Kara Stein, a Commissioner of the US Securities and Exchange Commission (SEC), gave her opinion on the future of IFRSs in the United States during a speech at the Brooklyn Law School in New York City. Ms Stein discussed international cooperation in the wake of the global financial crisis and called for worldwide collaboration on data aggregation and disclosure. She then discussed IFRS adoption in the United States, noting:

I am not convinced of a need to abandon U.S. GAAP in favor of IFRS. That is not to say that U.S. GAAP is perfect. Nor is IFRS perfect. I’m also not convinced that providing financial statements in two different sets of accounting standards would be beneficial for either investors or issuers. With complexity in both businesses and products on the rise, it seems that presenting information in a dueling set of financial reporting standards does not really aid in understanding.

To be frank, this debate between dueling standards needs to move on. Neither regime worked ideally in the financial crisis, and neither may serve investors well in today’s post-financial crisis, technologically disrupted, and data-driven world. In practice and in reality, accounting standards may vary between jurisdictions due to legal and cultural factors, as well as differences in perspective. Remember, IFRS is not consistently implemented around the world.

Ms Stein acknowledged that convergence “makes sense” but suggested “reimagining” accounting regimes to use technology and globalisation to “minimize differences and maximize global investment and access to capital.”

The full transcript of Ms Stein’s speech is available on the SEC's website.

March 2015 IFRS Interpretations Committee meeting notes — Part 1

27 Mar 2015

The IFRS Interpretations Committee met in London on 24 March 2015. We've posted the Deloitte observer notes for the sessions on IAS 12, IAS 19, IAS 21, IFRS 10, IFRS 11, IFRIC 14, and the Committee's work in progress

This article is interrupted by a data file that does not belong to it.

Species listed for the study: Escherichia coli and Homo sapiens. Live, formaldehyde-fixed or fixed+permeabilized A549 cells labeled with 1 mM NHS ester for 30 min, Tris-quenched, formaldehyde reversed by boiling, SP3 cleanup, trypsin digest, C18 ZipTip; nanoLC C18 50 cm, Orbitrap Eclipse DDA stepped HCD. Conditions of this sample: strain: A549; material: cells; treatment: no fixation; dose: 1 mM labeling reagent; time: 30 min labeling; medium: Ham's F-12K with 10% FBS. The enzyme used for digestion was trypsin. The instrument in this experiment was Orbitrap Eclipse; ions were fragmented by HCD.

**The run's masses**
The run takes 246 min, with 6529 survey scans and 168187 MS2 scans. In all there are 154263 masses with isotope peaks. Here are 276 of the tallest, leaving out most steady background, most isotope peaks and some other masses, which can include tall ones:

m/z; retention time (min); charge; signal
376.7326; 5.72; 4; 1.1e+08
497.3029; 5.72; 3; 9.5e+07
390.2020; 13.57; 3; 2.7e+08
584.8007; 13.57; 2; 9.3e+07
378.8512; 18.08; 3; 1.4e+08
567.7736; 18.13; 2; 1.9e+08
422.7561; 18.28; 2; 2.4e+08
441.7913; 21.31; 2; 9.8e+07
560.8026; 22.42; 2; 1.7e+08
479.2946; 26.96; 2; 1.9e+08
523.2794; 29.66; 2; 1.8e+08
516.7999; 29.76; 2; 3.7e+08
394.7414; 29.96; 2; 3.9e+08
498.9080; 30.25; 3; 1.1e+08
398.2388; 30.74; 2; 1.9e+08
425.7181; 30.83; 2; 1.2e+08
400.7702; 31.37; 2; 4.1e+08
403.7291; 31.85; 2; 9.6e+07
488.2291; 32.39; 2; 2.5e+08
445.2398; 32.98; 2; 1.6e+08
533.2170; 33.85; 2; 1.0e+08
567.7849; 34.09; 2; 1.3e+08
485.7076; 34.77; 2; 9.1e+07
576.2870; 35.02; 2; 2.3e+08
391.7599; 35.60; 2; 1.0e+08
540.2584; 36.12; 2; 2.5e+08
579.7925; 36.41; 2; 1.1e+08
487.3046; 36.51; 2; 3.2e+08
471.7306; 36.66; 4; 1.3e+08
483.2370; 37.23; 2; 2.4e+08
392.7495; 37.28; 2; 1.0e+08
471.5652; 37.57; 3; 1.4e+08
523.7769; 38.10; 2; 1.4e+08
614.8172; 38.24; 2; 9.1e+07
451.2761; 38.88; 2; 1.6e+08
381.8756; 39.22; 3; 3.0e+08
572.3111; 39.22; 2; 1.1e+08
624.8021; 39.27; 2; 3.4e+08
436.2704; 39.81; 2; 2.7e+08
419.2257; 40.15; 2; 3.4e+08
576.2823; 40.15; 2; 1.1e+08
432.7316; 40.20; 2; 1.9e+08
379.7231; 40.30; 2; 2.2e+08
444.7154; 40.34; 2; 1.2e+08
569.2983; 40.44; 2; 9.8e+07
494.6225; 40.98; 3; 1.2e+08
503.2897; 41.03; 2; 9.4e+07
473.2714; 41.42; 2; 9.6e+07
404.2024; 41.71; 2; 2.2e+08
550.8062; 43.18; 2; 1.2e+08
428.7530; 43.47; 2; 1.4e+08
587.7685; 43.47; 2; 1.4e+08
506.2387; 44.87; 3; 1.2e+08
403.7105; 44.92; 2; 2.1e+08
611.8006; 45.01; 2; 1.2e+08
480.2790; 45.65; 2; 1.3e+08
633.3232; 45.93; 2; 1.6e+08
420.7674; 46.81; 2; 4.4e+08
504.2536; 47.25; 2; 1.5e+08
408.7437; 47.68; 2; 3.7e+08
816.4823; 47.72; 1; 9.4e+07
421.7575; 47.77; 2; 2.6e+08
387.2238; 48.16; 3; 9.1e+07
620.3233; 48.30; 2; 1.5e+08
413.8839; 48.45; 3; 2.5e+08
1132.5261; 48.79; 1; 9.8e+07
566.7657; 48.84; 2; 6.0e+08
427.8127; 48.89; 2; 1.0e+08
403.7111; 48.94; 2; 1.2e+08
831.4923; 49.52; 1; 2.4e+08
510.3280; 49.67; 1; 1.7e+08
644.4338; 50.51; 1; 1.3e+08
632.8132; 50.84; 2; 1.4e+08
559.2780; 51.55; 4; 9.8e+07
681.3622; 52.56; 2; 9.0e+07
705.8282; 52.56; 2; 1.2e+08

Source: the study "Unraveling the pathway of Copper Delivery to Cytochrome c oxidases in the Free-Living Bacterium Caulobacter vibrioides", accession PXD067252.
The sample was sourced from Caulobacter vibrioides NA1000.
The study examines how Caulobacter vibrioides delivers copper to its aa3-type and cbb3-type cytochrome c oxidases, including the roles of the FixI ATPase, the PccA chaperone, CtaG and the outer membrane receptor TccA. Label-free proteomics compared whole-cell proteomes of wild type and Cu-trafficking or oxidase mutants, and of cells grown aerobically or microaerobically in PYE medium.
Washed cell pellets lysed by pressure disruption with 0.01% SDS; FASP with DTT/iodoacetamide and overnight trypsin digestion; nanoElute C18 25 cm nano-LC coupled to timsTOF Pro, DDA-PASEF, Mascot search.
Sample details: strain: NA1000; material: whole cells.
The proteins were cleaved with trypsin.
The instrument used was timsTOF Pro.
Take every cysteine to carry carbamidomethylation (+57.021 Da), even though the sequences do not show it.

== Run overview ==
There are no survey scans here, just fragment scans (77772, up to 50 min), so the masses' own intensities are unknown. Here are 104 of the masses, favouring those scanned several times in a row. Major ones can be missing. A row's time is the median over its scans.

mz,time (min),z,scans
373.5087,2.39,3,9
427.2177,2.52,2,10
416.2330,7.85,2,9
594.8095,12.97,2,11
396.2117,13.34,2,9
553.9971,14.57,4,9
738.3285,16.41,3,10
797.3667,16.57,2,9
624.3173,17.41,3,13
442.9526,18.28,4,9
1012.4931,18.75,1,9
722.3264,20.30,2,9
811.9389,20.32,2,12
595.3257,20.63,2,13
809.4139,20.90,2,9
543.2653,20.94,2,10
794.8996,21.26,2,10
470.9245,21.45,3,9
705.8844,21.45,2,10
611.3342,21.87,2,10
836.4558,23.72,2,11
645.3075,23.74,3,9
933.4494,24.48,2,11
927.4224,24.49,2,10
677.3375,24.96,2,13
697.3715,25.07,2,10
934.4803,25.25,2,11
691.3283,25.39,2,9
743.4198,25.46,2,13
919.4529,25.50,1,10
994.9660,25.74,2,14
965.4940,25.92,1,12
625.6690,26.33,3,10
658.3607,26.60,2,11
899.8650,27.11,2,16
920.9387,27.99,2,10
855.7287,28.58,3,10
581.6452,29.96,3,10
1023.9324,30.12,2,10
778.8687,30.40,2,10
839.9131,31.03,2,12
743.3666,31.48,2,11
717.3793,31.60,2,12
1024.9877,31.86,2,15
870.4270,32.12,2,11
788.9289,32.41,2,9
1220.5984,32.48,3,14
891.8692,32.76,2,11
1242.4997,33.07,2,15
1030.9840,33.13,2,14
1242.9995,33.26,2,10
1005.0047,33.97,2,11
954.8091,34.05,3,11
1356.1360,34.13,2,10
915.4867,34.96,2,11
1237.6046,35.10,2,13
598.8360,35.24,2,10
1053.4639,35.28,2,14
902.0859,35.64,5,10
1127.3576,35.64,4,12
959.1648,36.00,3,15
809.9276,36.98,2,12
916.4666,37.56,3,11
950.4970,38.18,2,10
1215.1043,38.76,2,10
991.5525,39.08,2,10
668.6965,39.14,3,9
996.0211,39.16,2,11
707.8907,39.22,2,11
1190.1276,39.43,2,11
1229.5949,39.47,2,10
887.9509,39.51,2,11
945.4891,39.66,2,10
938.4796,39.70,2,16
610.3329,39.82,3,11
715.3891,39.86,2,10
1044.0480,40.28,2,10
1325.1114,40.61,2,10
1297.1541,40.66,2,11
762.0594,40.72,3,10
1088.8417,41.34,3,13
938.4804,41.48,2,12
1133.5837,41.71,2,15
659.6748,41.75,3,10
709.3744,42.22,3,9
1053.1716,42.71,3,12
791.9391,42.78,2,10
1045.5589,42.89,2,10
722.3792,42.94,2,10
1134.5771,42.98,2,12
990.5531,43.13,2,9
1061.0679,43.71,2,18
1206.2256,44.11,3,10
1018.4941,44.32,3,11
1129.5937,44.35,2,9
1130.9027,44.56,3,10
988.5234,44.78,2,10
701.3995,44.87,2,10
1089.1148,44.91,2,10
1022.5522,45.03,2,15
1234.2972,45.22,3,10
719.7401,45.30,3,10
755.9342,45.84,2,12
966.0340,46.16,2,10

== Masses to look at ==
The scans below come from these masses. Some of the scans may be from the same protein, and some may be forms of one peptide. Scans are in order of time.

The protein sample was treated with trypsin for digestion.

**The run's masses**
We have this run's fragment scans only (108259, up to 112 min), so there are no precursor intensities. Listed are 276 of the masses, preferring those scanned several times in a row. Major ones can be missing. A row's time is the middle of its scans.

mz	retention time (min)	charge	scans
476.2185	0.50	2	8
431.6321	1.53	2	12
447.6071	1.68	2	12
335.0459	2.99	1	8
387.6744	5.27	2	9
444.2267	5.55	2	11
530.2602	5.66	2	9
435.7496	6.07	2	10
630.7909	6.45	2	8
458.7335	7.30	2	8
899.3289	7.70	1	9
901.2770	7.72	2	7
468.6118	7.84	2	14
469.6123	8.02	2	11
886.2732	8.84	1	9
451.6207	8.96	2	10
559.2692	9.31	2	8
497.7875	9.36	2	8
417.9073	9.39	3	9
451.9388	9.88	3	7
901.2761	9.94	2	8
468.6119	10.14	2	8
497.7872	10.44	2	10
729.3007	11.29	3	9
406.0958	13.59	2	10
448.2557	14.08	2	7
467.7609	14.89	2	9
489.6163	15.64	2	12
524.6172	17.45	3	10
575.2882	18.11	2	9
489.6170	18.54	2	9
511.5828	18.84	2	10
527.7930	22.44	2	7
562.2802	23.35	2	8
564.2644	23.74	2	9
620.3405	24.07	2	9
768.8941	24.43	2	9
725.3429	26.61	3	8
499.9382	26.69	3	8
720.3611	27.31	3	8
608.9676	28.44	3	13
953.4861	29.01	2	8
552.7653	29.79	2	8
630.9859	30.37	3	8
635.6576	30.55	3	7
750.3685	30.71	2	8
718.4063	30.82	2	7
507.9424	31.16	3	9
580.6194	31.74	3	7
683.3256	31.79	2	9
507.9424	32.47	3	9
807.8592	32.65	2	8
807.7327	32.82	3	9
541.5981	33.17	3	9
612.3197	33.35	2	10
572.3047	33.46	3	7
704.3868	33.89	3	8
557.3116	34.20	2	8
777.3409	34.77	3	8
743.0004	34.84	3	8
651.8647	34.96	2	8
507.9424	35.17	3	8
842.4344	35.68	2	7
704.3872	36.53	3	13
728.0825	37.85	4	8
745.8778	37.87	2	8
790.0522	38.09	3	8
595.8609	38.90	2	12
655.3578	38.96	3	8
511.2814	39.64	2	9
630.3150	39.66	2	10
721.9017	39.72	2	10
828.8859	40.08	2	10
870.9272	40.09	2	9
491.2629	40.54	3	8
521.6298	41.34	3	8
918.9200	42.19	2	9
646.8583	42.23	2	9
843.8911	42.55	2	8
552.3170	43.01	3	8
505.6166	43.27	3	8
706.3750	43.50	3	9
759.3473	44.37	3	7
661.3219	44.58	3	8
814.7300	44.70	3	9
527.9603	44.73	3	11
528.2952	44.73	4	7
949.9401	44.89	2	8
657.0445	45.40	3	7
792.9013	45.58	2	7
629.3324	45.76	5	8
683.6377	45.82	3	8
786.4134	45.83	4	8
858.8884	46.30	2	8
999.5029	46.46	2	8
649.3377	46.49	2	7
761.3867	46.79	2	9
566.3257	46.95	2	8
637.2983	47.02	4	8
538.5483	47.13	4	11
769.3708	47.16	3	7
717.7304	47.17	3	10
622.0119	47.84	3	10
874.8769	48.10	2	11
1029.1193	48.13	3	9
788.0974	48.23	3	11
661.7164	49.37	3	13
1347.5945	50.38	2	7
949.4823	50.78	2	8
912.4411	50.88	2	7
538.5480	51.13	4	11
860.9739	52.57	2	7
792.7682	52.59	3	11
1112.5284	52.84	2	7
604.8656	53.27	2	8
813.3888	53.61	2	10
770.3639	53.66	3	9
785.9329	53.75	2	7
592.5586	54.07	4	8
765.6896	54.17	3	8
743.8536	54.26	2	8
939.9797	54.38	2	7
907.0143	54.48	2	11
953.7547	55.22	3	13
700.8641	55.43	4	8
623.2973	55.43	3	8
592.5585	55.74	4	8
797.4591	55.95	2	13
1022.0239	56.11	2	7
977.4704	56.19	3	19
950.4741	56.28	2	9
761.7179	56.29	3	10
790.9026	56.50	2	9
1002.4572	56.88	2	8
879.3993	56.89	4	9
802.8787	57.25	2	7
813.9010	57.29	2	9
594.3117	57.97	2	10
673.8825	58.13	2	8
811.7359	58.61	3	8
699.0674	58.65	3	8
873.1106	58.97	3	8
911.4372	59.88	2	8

Second issue of the IASB's new publication series for investors

27 Mar 2015

The IASB has issued the second edition of its newsletter 'The Essentials' that aims at increasing investors' awareness of IFRS and enhance the insights they obtain when analysing information produced by IFRS financial statements.

The series was introduced in the latest Investor Update the IASB published last week. The second issue of this series deasl with the presentation of financial statements and addresses reporting principles, the reporting of extraordinary items and differences between IFRSs and US GAAP.

Please click to access Issue 2 of The Essentials or the archive of all issues (both links to IASB website).

Latest figures released highlight boardrooms are on track to meet women on boards target

27 Mar 2015

A report published by Cranfield School of Management shows that the proportion of women on UK boards continues to increase. The report ‘The Female FTSE Board Report 2015 – Putting the UK Progress into a Global Perspective’ (“the Cranfield report”) highlights that only 17 more board seats on FTSE 100 companies are required to be held by women in order to achieve 25 per-cent female representation by 2015 as set by Lord Davies in his report in February 2011. The report also indicates that the FTSE 250 “has also made great progress, more than doubling the percentage of women on their boards since 2011”.

The Cranfield report highlights that if the current rate of one women appointment to every two men is sustained the 25% target will be met before the end of 2015.  The Cranfield report credits the increase “to the leadership and determination of so many senior business leaders, keen to address the gender gap on their boards and within their organisations”.  The report also credits the role of the government.